Range Hood Venting
#15
  Re: RE: Range Hood Venting by MstrCarpenter (My over the range mi...)
(08-29-2020, 02:05 PM)MstrCarpenter Wrote: My over the range microwave vents out the back to a 3-1/4" x 10" 90* then up the wall, thru the 2nd floor, continuing up thru the wall and into the attic to a 3-1/4" x 10" x 6" round 90* transition. From there it runs about 18' horizontally to a 6" (gable end) wall hood. I sealed the joints with foil tape and added some tek screws just in case. The vertical ducts are female up and the horizontal in the attic is pitched slightly down and has the males pointing outward. The 6" actually terminates outside of the siding and connects directly to the hood. When the fan is turned on high the damper is pinned in the open position.

Sounds similar to my last house, where the PO had a downdraft Jennair unit.  Being on the other side of a garage wall, he ran it up the wall inside the garage, and across the two car garage ceiling, then out the gable end.  I reworked it for the over range microwave, keeping the 5” round duct.  Not as long a run, but pretty long IMO.  With the blower on high, it would pin the damper open and when DW was turning food into smoke, you could see the aggressive venting out the side of the house.  It’s all about having large enough duct work to keep the static pressure down and the flow rate up.  

In the case of the OP, I’d run it straight out the roof.  Lots of other stuff exits the roof, especially plumbing vents, and one more hole (if properly flashed) isn’t going to be any different.  And the short duct run will keep the back pressure to a minimum, though I would put it in the back part where it can’t be seen from the street, which may require longer duct work.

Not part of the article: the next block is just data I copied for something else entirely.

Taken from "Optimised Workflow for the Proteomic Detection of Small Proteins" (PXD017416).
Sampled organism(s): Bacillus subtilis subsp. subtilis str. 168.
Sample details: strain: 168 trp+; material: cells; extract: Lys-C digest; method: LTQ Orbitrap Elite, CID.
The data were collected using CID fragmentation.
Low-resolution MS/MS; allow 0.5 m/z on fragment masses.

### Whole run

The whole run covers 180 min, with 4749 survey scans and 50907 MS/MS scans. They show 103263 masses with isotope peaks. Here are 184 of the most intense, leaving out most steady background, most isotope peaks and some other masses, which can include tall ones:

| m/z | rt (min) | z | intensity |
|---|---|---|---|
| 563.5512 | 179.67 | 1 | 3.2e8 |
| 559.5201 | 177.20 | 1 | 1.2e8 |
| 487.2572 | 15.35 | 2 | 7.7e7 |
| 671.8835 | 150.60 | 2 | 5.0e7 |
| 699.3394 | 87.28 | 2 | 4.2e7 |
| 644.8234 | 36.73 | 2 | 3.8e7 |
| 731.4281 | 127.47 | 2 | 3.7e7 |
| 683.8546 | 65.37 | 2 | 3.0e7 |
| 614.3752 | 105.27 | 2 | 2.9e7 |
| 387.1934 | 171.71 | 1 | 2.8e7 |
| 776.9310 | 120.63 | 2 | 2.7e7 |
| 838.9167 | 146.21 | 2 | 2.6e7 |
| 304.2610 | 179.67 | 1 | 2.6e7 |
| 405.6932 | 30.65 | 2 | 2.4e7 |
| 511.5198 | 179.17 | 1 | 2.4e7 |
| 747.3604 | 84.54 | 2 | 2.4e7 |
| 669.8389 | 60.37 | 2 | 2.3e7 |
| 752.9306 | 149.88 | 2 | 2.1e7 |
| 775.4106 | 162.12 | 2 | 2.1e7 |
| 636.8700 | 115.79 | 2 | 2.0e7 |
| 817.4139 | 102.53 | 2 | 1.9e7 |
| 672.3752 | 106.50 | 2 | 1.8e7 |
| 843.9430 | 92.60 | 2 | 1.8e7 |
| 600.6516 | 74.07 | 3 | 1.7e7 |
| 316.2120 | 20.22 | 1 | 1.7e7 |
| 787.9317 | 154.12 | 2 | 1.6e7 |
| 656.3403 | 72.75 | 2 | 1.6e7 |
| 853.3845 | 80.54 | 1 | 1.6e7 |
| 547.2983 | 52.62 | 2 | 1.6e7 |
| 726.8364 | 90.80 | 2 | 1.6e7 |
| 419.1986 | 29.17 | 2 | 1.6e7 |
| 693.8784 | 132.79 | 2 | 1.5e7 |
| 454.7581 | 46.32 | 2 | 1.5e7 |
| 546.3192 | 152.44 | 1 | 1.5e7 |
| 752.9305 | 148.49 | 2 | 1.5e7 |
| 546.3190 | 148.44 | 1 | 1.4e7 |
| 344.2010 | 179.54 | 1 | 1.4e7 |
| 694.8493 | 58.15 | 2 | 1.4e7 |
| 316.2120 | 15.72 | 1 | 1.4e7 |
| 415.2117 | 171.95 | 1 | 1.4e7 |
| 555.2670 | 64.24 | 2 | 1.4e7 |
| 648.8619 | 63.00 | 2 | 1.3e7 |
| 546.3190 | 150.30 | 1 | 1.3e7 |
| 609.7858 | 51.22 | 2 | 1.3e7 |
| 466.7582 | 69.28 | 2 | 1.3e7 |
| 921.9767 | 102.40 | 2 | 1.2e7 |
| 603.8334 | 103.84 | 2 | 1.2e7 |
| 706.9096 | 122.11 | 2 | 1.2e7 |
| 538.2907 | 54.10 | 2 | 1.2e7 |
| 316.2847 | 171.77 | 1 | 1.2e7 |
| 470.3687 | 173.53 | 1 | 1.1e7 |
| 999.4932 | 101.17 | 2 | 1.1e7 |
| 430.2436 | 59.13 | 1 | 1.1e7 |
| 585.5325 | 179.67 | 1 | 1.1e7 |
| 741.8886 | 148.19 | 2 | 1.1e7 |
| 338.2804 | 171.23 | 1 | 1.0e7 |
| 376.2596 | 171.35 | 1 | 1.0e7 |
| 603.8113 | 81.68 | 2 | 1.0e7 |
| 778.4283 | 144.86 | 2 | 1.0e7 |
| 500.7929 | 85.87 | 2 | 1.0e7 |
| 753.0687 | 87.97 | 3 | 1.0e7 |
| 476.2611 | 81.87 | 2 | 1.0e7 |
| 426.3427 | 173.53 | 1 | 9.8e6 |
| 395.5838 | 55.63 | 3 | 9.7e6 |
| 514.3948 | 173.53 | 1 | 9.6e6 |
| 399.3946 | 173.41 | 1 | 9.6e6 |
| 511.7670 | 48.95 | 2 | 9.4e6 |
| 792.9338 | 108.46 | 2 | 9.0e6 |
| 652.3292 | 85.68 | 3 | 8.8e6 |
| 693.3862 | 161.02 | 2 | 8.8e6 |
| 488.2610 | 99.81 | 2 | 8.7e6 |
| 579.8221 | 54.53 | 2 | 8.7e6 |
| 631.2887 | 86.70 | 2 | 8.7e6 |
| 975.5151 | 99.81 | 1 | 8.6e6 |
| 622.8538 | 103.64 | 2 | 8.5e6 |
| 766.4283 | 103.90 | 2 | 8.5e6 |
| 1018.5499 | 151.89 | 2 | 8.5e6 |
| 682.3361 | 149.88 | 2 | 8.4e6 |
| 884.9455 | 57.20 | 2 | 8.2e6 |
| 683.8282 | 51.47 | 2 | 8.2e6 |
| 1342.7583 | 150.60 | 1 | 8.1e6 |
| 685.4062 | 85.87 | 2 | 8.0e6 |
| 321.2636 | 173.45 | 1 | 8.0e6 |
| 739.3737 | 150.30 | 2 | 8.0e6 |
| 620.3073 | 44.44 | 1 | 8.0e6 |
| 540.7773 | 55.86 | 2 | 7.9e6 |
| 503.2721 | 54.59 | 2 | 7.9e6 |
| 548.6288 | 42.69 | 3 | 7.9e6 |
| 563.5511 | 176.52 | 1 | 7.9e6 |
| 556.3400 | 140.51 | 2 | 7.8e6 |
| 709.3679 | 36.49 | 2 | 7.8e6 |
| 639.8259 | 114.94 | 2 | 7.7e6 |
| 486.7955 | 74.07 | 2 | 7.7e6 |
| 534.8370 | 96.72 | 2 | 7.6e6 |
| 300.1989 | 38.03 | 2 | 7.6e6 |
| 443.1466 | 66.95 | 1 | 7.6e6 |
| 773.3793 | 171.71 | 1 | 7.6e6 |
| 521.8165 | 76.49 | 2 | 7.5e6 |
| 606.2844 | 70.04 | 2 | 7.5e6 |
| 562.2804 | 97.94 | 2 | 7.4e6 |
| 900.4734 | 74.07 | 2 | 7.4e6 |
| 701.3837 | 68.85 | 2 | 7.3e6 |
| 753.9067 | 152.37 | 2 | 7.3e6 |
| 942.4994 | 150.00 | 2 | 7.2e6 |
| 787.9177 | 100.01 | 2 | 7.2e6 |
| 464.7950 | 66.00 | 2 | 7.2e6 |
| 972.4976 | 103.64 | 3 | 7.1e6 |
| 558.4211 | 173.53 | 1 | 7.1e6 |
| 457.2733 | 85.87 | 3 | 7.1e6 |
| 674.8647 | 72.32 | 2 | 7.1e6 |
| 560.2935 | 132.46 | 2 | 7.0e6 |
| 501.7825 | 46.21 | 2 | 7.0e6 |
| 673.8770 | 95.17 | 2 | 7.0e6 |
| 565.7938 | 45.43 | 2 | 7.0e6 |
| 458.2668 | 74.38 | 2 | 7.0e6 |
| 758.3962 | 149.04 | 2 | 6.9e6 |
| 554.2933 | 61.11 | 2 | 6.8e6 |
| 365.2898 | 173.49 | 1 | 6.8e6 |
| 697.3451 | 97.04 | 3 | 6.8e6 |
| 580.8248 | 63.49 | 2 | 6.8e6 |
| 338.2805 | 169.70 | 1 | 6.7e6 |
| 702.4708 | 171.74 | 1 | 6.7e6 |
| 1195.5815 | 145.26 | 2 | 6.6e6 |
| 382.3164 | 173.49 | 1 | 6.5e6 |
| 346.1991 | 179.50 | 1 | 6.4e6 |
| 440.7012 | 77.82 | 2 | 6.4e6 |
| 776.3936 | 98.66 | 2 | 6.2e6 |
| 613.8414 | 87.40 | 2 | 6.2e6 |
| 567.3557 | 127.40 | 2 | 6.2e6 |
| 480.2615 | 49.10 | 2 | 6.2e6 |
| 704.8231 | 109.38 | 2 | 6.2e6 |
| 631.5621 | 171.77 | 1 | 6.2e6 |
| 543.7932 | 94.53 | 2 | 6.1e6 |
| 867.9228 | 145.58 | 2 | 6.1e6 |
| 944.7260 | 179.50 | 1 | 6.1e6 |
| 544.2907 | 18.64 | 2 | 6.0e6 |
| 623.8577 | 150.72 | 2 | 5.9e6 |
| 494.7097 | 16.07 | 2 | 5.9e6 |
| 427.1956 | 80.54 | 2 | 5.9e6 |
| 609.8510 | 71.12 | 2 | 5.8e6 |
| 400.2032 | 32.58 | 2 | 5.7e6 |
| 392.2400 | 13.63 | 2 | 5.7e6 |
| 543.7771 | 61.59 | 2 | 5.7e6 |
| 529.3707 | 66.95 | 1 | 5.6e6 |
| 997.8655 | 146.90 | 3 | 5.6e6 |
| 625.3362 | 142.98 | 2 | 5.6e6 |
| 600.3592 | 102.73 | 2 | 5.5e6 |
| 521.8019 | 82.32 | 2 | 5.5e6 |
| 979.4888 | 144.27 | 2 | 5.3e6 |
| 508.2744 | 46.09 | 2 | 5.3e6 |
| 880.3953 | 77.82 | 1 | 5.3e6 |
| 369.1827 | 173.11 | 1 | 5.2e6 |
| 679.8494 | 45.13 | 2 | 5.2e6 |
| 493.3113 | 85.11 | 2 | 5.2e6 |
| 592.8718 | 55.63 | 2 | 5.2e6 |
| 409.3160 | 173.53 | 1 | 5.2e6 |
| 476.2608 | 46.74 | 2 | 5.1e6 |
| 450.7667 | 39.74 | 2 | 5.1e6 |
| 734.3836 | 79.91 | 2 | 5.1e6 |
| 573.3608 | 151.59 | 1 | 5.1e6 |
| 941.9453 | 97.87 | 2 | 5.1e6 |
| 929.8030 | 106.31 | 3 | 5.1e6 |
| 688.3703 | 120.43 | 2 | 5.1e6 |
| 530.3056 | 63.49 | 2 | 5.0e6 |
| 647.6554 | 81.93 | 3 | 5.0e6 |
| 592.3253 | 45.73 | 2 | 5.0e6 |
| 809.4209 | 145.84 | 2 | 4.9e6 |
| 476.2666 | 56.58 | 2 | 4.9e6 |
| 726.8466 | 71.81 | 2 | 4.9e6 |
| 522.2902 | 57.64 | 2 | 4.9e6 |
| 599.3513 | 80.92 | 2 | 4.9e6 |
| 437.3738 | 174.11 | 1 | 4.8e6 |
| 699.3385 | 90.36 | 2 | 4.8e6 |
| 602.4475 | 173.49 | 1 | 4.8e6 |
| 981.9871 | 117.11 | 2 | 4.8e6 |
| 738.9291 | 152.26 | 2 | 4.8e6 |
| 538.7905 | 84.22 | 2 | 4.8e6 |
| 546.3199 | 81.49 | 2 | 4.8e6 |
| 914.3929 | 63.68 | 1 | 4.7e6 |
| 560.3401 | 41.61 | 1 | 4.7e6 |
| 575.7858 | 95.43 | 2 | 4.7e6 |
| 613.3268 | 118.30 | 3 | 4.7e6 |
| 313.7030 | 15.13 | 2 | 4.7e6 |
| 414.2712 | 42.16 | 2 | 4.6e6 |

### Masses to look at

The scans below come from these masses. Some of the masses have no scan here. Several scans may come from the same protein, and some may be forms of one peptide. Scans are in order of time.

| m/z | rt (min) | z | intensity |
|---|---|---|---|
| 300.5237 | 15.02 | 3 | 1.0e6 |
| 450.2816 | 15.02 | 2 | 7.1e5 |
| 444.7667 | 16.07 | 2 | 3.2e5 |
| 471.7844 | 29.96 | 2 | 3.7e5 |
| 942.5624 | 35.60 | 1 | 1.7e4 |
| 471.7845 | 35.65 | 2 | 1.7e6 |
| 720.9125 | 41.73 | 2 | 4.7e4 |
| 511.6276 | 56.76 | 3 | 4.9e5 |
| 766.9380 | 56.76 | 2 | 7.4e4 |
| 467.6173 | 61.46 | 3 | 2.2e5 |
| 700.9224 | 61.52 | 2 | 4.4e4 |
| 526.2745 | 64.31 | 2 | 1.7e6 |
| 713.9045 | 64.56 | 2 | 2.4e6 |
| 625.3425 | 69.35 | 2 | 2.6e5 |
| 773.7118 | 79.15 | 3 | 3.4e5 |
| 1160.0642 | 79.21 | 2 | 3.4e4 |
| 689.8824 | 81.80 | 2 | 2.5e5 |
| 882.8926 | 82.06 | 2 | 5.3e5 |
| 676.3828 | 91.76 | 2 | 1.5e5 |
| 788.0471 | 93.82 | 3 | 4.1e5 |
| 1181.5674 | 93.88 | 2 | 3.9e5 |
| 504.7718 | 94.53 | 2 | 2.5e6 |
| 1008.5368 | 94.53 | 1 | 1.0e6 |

No gable end?  Hip roof all around?
Tom

“This place smells like that odd combo of flop sweat, hopelessness, aaaand feet.”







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#16
  Re: RE: Range Hood Venting by Robert Adams (Always take what an ...)
(08-29-2020, 07:33 PM)Robert Adams Wrote: Always take what an inspector says with a grain of salt. They like to say all this stuff isn't done to code. Well yeah not to current code... Lots of stuff on all houses were code when they were built and no it doesn't mean you have to change it because it doesn't meet current code. Just one of my annoyances of inspectors. Anyway...
 
Spoken like a true real estate agent.
I can't speak for inspectors in other states but here we do have to follow a standard operating procedure or get sued or shut down. That standard (The National Standard) has very little to do with building codes. It has to do with "Best Practices" and reporting what we see. If we see a "potential" problem like interior fumes being vented into an attic, we have to put it in the report because it's known to be problematic. We don't do it to prove how smart we are, we do it to save the home owner money and headaches. A rotted out roof from a non-reported vent terminating in the attic could easily land me in a courtroom and I will lose every time.